Monday, October 31, 2011

You Monster

Fortunately, a good pair of bolt cutters costs more than the current bid of $19.99 (20 minutes left).

Turns out it was loved after all!  Final auction was well above key chopper range with lots of action in the last two minutes.  The potential buyer is still a Monster in my book.

Auction ID:  140625925248

Question & Answer Answered On
Q:  Are you able to snip off the keys and just ship those? If so, how much to send to Detroit? Thanks. Oct-29-11
A:  I never have tried to snip off the keys. Do you know how it is done? how close to the key do you cut it? If I can get them in a usps small flat rate priority box it would be $5.20, if not, it would be $10.95 for the medium one. Thanks for asking.

Sunday, October 30, 2011

Blogger Wallpaper

This is the product of one of the funnest photo shoots, ever!  My wife is working on getting a blog of her own up and running.  She is a far better writer than me, so it ought to be good.  I at least could contribute by creating a suitable wallpaper using everyday household objects.

As the blog title implies, I live in a House Full of Nerds.  The phrase has even caught on in our conversations with the typewriters.  So, let's take a look at the obsessive intellectual interests in our house.

My Spousal Unit:  Enjoys biographies, history and books about outbreaks of rare and incurable diseases that have altered our society one weak link at a time.  An English minor, she loves words and everything about them.  One of the reasons we still get the local newspaper is because of the daily New York Times crossword.  If that goes or the comic section gets any shorter, the Kansas City Star is a goner in our house.

Hannahbunnyshark:  My fourteen-year-old inherited a love of words and has been a freakishly good writer since she could first string them together.  A well rounded Nerdling, she also excels at math, science and the violin.  She is a fiction lover and is trying to get that ever important first post out on

gingercat:  The eleven-year-old takes more after me with multiple, roving interests.  She loves books of any description, robots, art, typecasting, science and engineering.  The floss container robots and nanobugs in the wallpaper are hers.  She also loves cartooning and has posted her first typecast at  gingercat also has a mild obsession with Japanese puzzle erasers.  I was just reminded that she also plays the flute and the guitar.  So busy....

The three females in our house are Girl Scouts.  Shout out to the Girl Scouts!  Um, if you don't mind emphasizing science and technology again, that would make us all very happy.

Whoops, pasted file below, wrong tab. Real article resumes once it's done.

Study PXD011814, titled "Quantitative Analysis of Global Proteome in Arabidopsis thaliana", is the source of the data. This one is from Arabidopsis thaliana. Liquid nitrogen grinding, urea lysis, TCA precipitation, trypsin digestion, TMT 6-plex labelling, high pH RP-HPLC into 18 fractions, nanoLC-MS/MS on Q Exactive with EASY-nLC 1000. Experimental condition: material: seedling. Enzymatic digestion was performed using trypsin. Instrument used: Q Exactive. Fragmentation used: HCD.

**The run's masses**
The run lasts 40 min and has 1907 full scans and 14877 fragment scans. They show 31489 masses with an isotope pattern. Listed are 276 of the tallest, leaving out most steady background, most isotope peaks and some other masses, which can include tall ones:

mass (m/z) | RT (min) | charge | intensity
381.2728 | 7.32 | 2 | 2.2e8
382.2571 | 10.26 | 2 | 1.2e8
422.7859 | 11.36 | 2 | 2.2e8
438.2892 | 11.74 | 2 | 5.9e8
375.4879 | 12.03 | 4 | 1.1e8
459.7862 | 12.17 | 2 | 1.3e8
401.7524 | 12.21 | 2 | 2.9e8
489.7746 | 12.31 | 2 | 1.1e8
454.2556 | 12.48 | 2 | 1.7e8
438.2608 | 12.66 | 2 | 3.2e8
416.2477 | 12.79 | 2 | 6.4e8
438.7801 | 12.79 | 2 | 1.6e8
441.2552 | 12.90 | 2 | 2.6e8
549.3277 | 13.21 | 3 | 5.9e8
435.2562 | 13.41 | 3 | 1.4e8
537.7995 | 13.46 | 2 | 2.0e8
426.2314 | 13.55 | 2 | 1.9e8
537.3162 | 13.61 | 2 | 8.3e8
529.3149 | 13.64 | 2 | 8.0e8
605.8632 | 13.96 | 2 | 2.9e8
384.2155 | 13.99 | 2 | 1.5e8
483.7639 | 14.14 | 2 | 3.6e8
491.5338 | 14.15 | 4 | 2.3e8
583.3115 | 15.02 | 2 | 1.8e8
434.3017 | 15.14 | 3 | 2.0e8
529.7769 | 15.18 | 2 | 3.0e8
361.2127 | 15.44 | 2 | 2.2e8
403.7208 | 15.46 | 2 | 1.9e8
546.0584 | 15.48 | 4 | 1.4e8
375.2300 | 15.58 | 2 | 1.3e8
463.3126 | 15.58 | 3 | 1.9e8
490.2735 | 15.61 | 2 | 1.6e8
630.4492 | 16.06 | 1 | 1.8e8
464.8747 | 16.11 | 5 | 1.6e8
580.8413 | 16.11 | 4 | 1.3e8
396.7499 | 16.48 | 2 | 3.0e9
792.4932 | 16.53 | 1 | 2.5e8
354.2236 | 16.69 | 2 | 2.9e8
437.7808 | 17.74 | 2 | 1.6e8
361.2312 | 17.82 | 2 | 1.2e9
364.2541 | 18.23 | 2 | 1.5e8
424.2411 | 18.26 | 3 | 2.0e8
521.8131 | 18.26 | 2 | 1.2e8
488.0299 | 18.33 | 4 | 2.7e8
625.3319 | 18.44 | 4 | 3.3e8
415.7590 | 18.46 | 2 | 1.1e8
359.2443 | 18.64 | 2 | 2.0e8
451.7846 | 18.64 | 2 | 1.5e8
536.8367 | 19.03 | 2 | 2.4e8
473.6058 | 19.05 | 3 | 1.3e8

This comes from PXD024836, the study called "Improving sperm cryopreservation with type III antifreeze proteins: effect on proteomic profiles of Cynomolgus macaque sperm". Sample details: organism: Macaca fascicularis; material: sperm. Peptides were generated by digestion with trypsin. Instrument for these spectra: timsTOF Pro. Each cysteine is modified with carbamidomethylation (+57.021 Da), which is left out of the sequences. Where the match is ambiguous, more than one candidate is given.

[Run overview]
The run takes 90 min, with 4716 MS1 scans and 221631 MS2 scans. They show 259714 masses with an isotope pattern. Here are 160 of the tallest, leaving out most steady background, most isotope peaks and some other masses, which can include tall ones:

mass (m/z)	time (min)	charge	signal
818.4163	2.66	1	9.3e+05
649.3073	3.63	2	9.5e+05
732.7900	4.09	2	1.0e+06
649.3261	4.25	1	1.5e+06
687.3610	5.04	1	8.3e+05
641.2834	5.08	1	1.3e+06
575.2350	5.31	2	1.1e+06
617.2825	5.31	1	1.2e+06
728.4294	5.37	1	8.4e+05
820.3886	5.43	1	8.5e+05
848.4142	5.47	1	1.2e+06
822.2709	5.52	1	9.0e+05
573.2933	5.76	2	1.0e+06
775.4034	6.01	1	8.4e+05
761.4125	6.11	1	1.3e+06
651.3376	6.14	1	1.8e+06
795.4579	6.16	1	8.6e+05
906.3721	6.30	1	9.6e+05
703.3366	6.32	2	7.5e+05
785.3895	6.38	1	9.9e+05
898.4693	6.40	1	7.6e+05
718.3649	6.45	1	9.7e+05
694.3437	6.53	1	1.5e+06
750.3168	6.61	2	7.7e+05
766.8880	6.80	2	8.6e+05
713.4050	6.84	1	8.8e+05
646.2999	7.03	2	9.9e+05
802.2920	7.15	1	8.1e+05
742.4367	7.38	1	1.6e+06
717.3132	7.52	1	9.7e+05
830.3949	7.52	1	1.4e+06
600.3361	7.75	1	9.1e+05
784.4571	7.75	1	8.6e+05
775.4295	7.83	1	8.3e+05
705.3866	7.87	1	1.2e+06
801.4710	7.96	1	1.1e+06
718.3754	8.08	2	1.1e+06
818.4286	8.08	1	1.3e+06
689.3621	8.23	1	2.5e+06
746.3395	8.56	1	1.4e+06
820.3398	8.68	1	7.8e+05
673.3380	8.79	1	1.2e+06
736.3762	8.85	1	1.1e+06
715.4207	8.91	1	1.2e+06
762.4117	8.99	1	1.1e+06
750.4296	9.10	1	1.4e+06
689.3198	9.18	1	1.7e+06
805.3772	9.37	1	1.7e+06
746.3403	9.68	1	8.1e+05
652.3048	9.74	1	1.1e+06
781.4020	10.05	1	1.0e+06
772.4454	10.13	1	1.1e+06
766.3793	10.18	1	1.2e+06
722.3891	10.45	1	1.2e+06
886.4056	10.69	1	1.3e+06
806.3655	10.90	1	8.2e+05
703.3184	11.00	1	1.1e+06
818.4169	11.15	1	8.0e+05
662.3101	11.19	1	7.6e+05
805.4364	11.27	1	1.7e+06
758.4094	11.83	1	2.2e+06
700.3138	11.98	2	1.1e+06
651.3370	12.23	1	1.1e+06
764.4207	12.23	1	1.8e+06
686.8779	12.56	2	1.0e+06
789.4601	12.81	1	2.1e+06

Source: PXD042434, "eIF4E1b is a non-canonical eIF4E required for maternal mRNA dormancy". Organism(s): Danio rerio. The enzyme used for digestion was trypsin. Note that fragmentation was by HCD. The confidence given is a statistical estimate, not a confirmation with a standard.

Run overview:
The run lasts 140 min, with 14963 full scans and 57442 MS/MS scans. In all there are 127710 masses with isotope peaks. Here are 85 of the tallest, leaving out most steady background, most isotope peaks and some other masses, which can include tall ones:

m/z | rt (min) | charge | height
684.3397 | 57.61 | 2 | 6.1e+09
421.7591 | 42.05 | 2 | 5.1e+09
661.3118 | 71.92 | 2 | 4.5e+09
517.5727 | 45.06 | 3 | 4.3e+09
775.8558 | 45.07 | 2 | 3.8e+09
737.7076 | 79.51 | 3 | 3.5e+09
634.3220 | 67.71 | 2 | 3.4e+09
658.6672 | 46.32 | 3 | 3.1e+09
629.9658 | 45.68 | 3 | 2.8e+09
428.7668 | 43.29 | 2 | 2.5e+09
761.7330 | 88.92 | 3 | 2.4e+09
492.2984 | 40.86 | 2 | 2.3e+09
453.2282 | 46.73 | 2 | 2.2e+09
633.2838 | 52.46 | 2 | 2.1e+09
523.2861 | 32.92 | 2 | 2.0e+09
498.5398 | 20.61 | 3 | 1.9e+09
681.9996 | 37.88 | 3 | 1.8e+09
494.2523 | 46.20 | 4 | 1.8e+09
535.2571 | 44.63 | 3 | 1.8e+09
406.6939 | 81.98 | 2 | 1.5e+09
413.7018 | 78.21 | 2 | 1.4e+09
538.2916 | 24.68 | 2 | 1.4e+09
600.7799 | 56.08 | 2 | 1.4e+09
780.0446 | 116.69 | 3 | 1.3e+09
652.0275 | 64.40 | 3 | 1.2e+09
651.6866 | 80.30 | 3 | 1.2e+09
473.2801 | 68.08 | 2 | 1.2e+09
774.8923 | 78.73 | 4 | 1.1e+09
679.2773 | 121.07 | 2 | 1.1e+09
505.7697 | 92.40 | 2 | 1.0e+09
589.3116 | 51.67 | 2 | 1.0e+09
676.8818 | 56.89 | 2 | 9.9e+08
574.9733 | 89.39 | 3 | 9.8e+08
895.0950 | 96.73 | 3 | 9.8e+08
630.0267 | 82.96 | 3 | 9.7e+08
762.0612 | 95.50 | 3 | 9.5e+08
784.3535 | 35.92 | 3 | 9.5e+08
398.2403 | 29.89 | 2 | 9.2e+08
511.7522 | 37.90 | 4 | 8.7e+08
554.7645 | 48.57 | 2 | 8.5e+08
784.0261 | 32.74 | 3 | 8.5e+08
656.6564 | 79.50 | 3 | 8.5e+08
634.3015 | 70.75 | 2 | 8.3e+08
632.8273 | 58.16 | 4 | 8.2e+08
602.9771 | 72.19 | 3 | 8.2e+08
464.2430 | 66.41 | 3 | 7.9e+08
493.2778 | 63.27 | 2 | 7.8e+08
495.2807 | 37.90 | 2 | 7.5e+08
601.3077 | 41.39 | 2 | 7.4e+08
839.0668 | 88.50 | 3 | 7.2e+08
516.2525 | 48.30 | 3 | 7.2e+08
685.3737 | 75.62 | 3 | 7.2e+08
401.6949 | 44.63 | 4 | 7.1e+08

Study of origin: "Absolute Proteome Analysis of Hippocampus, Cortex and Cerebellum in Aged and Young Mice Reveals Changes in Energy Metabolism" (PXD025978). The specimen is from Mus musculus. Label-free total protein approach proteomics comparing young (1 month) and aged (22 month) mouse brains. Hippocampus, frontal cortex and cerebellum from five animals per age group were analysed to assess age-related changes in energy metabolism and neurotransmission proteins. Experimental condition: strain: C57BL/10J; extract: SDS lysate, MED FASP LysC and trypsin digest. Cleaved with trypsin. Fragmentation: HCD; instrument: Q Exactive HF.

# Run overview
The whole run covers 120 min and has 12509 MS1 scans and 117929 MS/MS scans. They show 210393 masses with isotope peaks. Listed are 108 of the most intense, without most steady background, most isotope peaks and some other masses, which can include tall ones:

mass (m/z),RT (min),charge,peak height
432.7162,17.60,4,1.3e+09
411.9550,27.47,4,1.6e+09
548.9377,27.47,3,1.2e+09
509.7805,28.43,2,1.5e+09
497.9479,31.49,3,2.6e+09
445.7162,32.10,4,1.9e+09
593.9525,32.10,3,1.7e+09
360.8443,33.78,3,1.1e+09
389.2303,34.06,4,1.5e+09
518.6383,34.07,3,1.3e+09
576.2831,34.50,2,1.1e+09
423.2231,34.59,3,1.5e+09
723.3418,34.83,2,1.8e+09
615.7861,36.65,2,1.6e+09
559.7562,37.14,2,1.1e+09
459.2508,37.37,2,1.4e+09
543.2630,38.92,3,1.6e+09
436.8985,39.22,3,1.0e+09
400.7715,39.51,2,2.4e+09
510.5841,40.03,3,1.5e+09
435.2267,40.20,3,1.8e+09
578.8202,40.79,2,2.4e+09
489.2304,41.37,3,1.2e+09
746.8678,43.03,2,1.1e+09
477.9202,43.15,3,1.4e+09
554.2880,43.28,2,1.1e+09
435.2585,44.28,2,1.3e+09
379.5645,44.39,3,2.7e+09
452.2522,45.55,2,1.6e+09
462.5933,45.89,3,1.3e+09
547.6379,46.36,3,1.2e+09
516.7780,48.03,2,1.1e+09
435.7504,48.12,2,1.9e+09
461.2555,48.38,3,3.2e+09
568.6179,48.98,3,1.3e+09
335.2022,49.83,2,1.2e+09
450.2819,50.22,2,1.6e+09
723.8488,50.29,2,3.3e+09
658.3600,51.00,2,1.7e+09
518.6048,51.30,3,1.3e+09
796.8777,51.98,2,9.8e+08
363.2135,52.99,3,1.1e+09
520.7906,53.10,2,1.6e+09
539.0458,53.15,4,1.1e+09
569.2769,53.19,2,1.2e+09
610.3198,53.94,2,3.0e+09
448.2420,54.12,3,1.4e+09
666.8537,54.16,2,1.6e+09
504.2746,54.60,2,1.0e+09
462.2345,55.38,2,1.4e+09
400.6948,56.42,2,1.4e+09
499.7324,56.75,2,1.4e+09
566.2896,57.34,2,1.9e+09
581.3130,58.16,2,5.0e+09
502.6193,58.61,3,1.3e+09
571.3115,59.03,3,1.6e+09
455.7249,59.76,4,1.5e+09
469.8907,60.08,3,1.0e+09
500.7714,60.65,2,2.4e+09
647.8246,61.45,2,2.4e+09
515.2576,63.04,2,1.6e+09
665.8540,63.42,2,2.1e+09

Me:  If you read this blog, you have a pretty good idea of some of the things I enjoy.  Part of why I do this is for the pure love of learning about the evolution of technology.  The emergence of a modern Maker movement is exciting and gives me a lot of hope for the future of American technology and entrepreneurship.  Not surprisingly, I read a lot of science fiction along with old technical manuals, catalogs and ephemera.

The Nerd Collective:  We all like Star Wars, Star Trek (TOS and Voyager in particular) and anything printed on paper.  Like many Nerd Collectives, our house teeters on the edge of creating fatal paper slides.  The stuff we love tends to accumulate.  We enjoy being members of the Nelson-Atkins museum and see as much Shakespeare as is practically possible in our area.  We won't go into that new movie coming out on Shakespeare; whomever wrote his collective works had a wicked and wonderful way with words.

Oh, I forgot Trolly.  He came from a thrift store and started out as a prank present.  He has since become our travel mascot and appears in many family photos.  He also likes landscape photography.

P.S.  I am attempting a re-post as this did not show up on the Blogrolls.  Grrrr...

A Re-post (And desperate cry for Blogroll attention)

For the benefit of the last post on the subject of Blogger Wallpaper, I present this mostly blank re-post.  Please draw your attention to yesterday's post that did not find its way to the Blogrolls for one reason or another.

Wednesday, October 26, 2011

Juvenile Cold War Space Fiction

Front Cover:  Thank goodness for Rip and his brave friends!  Oops.  Looks like he pulled a Luke Skywalker and lost yet another gunner.

Inspired by a recent post at Richard's Writing Ball blog, I pulled out an acquisition from earlier this year.  Featuring the heroic Rip Foster, Assignment In Space is copyrighted 1958 and written by someone who chose the equally heroic sounding pseudonym of Blake Savage.

Savage, indeed.  I read a couple of paragraphs out loud to my fourteen year old and felt my IQ drop several points.  For safety's sake, I'm turning a portion of this entry over to the Olympia SM9.